Another state is proposing their own comprehensive privacy bill. The first comprehensive privacy bill to be signed in the United States was in California and was titled the California Consumer Privacy Act (“CCPA”). Now, New York’s privacy act may be reaching further than the law that was enacted in California.

Currently, there are a couple of big differences that set the New York bill apart from the CCPA. First, the New York bill has implemented a private right of action. In other words, consumers whose rights have been violated under the bill will be able to sue the violator directly without the need for the attorney general getting involved. Here in California, the CCPA does not provide for a private right of action and the state attorney general must bring suit on behalf of the people of California.

The second major difference pertains to who must comply with the law. In the New York bill, these regulations apply to all businesses, whereas in California, the bill applies only to businesses with more than $25,000,000 in annual gross revenue or those businesses who are primarily in the business of processing and selling personal information. What this means is that any business that collects the personal information of individuals who are residents of the State of New York must comply with this law. This aspect is very similar to the European data protection law known as GDPR. Currently, companies around the world that collect the personal information of individuals residing in Europe must comply with GDPR. Now, it appears this may be the same in New York unless the bill is modified before being signed into law.

This bill is yet another step toward consumer privacy protection; however, if many more states follow suit, we may be looking at a very fragmented privacy system in the United States. It will become more difficult to operate a business online as businesses will have to consider what could be 50 different and contradictory state privacy laws. Hopefully, the federal government will be able to put together a comprehensive privacy law before that happens.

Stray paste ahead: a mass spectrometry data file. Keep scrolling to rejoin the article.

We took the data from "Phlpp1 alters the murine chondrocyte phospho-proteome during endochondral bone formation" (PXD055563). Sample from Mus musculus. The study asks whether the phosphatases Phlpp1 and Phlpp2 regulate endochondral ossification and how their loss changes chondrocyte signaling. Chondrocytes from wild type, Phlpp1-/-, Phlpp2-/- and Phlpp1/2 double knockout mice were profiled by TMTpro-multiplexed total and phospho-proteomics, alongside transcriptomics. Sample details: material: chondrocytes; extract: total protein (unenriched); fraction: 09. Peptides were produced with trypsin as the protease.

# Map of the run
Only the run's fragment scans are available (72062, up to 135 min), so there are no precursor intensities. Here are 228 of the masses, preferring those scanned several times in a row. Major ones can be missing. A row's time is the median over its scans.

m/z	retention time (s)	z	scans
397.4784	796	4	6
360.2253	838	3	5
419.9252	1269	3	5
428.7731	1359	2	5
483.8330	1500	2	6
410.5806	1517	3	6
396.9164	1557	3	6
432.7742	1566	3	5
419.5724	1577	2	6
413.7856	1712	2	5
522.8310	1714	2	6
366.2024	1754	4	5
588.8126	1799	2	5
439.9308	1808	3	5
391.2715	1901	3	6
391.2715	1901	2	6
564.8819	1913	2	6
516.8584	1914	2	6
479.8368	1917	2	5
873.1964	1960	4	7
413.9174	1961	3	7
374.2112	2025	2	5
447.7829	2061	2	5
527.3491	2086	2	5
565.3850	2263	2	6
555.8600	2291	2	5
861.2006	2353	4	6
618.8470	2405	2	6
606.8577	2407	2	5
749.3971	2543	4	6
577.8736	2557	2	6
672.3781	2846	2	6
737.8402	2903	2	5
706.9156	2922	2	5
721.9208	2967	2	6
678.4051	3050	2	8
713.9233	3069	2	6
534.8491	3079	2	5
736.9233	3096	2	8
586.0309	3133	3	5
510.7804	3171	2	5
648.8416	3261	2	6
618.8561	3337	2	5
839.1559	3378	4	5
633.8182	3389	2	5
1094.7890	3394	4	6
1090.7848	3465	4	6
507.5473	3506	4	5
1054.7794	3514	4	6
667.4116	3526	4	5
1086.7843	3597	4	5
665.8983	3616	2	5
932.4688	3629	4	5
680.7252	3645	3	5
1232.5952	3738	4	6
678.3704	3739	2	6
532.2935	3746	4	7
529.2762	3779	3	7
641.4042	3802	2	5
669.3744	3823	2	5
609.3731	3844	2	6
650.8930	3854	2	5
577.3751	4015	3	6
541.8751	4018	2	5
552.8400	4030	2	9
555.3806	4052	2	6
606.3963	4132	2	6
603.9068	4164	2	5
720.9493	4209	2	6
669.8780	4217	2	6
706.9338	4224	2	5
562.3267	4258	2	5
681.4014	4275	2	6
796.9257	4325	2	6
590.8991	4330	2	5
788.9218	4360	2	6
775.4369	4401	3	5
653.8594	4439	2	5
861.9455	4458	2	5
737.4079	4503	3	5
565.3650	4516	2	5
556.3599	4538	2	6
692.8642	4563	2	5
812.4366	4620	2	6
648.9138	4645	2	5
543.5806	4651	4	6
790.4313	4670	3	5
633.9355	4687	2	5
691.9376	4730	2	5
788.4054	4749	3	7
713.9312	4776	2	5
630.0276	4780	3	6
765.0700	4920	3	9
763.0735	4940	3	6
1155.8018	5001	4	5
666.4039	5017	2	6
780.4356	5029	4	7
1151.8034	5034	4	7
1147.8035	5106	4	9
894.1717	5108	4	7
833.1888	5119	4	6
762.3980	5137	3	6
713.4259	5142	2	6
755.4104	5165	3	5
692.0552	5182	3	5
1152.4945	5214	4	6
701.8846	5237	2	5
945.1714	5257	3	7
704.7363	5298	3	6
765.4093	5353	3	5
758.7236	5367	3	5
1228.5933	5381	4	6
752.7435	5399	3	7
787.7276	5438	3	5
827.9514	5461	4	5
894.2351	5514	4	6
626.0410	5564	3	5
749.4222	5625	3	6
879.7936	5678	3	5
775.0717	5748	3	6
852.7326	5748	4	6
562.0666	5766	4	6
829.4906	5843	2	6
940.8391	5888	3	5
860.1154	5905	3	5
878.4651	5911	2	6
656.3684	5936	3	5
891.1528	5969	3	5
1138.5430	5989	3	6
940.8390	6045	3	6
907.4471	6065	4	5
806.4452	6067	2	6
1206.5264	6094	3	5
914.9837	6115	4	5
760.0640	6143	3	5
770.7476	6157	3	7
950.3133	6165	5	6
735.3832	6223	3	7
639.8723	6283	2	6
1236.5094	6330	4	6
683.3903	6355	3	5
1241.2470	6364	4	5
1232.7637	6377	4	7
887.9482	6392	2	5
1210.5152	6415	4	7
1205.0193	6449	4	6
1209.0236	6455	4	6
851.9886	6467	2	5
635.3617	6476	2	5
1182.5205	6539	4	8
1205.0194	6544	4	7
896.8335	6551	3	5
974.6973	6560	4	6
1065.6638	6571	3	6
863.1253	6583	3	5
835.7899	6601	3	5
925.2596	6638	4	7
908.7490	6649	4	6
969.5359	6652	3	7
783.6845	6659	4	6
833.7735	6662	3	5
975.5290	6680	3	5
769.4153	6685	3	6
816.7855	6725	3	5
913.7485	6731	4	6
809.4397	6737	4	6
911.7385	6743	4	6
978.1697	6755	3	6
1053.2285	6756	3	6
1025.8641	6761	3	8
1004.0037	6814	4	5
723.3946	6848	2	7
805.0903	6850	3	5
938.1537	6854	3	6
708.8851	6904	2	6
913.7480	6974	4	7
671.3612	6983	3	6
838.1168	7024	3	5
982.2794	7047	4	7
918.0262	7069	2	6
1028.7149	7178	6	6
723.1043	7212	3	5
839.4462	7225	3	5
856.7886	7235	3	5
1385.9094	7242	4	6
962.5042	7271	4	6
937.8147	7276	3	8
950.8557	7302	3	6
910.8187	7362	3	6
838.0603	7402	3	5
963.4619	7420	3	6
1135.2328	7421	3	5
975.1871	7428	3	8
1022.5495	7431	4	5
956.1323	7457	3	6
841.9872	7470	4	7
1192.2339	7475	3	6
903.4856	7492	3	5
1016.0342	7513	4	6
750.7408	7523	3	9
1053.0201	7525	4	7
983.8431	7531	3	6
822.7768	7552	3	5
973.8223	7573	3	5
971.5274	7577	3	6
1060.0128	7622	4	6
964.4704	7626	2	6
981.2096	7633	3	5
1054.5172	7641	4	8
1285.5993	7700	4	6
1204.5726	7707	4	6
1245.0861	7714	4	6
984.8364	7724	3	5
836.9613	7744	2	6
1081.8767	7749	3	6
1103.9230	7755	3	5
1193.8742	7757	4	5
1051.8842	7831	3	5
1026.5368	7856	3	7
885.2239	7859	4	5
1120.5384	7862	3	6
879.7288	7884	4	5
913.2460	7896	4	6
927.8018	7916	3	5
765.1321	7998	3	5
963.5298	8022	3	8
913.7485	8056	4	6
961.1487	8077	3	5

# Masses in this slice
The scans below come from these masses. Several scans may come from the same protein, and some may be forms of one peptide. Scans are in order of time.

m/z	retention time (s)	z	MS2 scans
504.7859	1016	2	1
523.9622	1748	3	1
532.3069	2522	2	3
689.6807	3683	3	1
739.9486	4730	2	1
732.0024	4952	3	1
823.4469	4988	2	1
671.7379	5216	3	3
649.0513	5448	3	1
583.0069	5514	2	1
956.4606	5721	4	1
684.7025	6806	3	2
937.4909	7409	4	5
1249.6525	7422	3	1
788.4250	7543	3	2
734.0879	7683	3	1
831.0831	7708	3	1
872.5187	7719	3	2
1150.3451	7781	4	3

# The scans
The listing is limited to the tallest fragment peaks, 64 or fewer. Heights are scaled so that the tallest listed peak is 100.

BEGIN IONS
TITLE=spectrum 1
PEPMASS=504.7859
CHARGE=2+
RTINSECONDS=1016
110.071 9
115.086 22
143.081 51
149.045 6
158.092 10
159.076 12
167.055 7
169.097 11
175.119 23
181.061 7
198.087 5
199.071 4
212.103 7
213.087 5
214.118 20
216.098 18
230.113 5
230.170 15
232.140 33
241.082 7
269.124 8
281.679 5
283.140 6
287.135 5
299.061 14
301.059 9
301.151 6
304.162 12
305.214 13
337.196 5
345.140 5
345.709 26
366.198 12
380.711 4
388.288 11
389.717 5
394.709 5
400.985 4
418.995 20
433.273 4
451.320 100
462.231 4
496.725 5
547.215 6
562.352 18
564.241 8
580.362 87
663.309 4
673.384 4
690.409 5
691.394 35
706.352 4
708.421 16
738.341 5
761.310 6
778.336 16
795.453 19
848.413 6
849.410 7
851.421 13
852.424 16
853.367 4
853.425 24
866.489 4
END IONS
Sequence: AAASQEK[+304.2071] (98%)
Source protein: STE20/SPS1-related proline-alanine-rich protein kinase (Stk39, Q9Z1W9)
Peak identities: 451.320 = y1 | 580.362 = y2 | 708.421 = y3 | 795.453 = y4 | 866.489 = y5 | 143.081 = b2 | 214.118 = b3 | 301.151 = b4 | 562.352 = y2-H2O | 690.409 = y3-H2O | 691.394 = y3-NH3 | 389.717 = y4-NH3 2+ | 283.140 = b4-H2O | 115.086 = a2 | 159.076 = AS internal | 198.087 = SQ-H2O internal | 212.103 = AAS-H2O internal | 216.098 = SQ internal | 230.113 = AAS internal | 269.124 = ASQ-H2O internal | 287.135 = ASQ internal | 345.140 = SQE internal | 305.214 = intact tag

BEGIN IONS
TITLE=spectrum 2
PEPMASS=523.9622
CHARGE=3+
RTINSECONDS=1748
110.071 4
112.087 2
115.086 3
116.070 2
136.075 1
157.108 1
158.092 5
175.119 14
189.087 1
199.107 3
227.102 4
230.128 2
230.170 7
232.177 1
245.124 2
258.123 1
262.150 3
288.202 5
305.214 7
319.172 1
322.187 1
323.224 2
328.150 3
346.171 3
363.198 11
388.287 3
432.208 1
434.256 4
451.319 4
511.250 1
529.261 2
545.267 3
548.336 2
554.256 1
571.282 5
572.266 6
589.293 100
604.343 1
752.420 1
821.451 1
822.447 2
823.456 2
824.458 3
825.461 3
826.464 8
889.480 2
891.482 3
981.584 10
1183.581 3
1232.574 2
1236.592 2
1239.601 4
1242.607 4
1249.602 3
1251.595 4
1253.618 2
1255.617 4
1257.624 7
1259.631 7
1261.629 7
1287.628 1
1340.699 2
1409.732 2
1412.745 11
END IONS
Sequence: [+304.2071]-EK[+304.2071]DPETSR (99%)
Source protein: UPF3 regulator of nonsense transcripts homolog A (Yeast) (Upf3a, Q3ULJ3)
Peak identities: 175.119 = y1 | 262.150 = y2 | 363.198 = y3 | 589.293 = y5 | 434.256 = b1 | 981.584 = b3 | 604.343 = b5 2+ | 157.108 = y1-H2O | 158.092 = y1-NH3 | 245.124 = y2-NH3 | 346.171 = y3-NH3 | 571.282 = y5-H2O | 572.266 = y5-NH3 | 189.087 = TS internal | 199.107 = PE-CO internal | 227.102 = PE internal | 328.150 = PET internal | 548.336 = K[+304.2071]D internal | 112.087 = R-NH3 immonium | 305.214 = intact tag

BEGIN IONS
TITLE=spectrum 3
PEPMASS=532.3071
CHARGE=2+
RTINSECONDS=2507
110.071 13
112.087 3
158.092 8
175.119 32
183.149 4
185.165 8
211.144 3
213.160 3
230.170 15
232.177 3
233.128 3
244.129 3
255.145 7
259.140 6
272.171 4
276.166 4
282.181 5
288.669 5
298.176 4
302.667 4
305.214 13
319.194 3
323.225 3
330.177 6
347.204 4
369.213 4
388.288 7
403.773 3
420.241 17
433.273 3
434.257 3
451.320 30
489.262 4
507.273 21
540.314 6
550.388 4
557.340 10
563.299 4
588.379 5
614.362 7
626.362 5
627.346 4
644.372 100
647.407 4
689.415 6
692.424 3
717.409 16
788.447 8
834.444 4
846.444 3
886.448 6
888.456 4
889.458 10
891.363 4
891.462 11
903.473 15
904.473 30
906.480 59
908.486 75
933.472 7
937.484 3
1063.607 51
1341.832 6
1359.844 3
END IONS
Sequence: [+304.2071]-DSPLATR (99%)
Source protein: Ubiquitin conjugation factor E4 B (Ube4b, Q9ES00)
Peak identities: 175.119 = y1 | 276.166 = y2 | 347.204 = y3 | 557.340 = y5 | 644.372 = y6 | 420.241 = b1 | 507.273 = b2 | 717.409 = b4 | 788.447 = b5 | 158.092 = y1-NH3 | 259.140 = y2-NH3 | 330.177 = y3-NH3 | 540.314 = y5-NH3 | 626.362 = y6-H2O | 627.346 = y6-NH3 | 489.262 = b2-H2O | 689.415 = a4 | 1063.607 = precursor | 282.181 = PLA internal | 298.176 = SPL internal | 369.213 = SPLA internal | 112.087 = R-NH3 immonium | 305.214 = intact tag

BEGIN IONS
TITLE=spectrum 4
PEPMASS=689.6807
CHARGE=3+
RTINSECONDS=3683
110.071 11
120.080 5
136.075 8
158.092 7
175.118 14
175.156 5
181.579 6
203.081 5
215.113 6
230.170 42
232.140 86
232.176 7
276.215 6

Judge Gilstrap of the Eastern District of Texas Modifies Procedure for Arguing Eligibility Contentions

Takeaway: If you end up litigating a patent case in the Eastern District of Texas before Judge Gilstrap, it is now important to assert your eligibility contentions within the first 45 days after receiving the patent owner’s disclosure and infringement contentions.

This month, Judge Gilstrap modified his patent local rules to require eligibility contentions to be asserted earlier in a patent case. This modification will require parties that plan to argue under 35 U.S.C. § 101 that a patent is not valid based on ineligible patent subject matter must do so early in the case, just as is required for other defenses.

Previously, it was only required for parties to assert defenses under 35 U.S.C. § 102 (i.e. novelty) and 35 U.S.C. § 103 (i.e. obviousness) early in the case, now eligibility contentions will be included in that requirement in cases before Judge Gilstrap of the Eastern District of Texas. The official rule will be that eligibility contentions must be presented within 45 days of the party receiving the patent owner’s disclosure and infringement contentions.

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Cislo & Thomas LLP Spotlight


Jeffrey G. Sheldon Honored in Best Lawyers in America 2020 Edition Awards!

Congratulations to Jeffrey G. Sheldon, Esq. on his inclusion in the 26th Edition of The Best Lawyers in America for his work in IP Litigation, Patent Litigation, Patent Law and Trademark Law!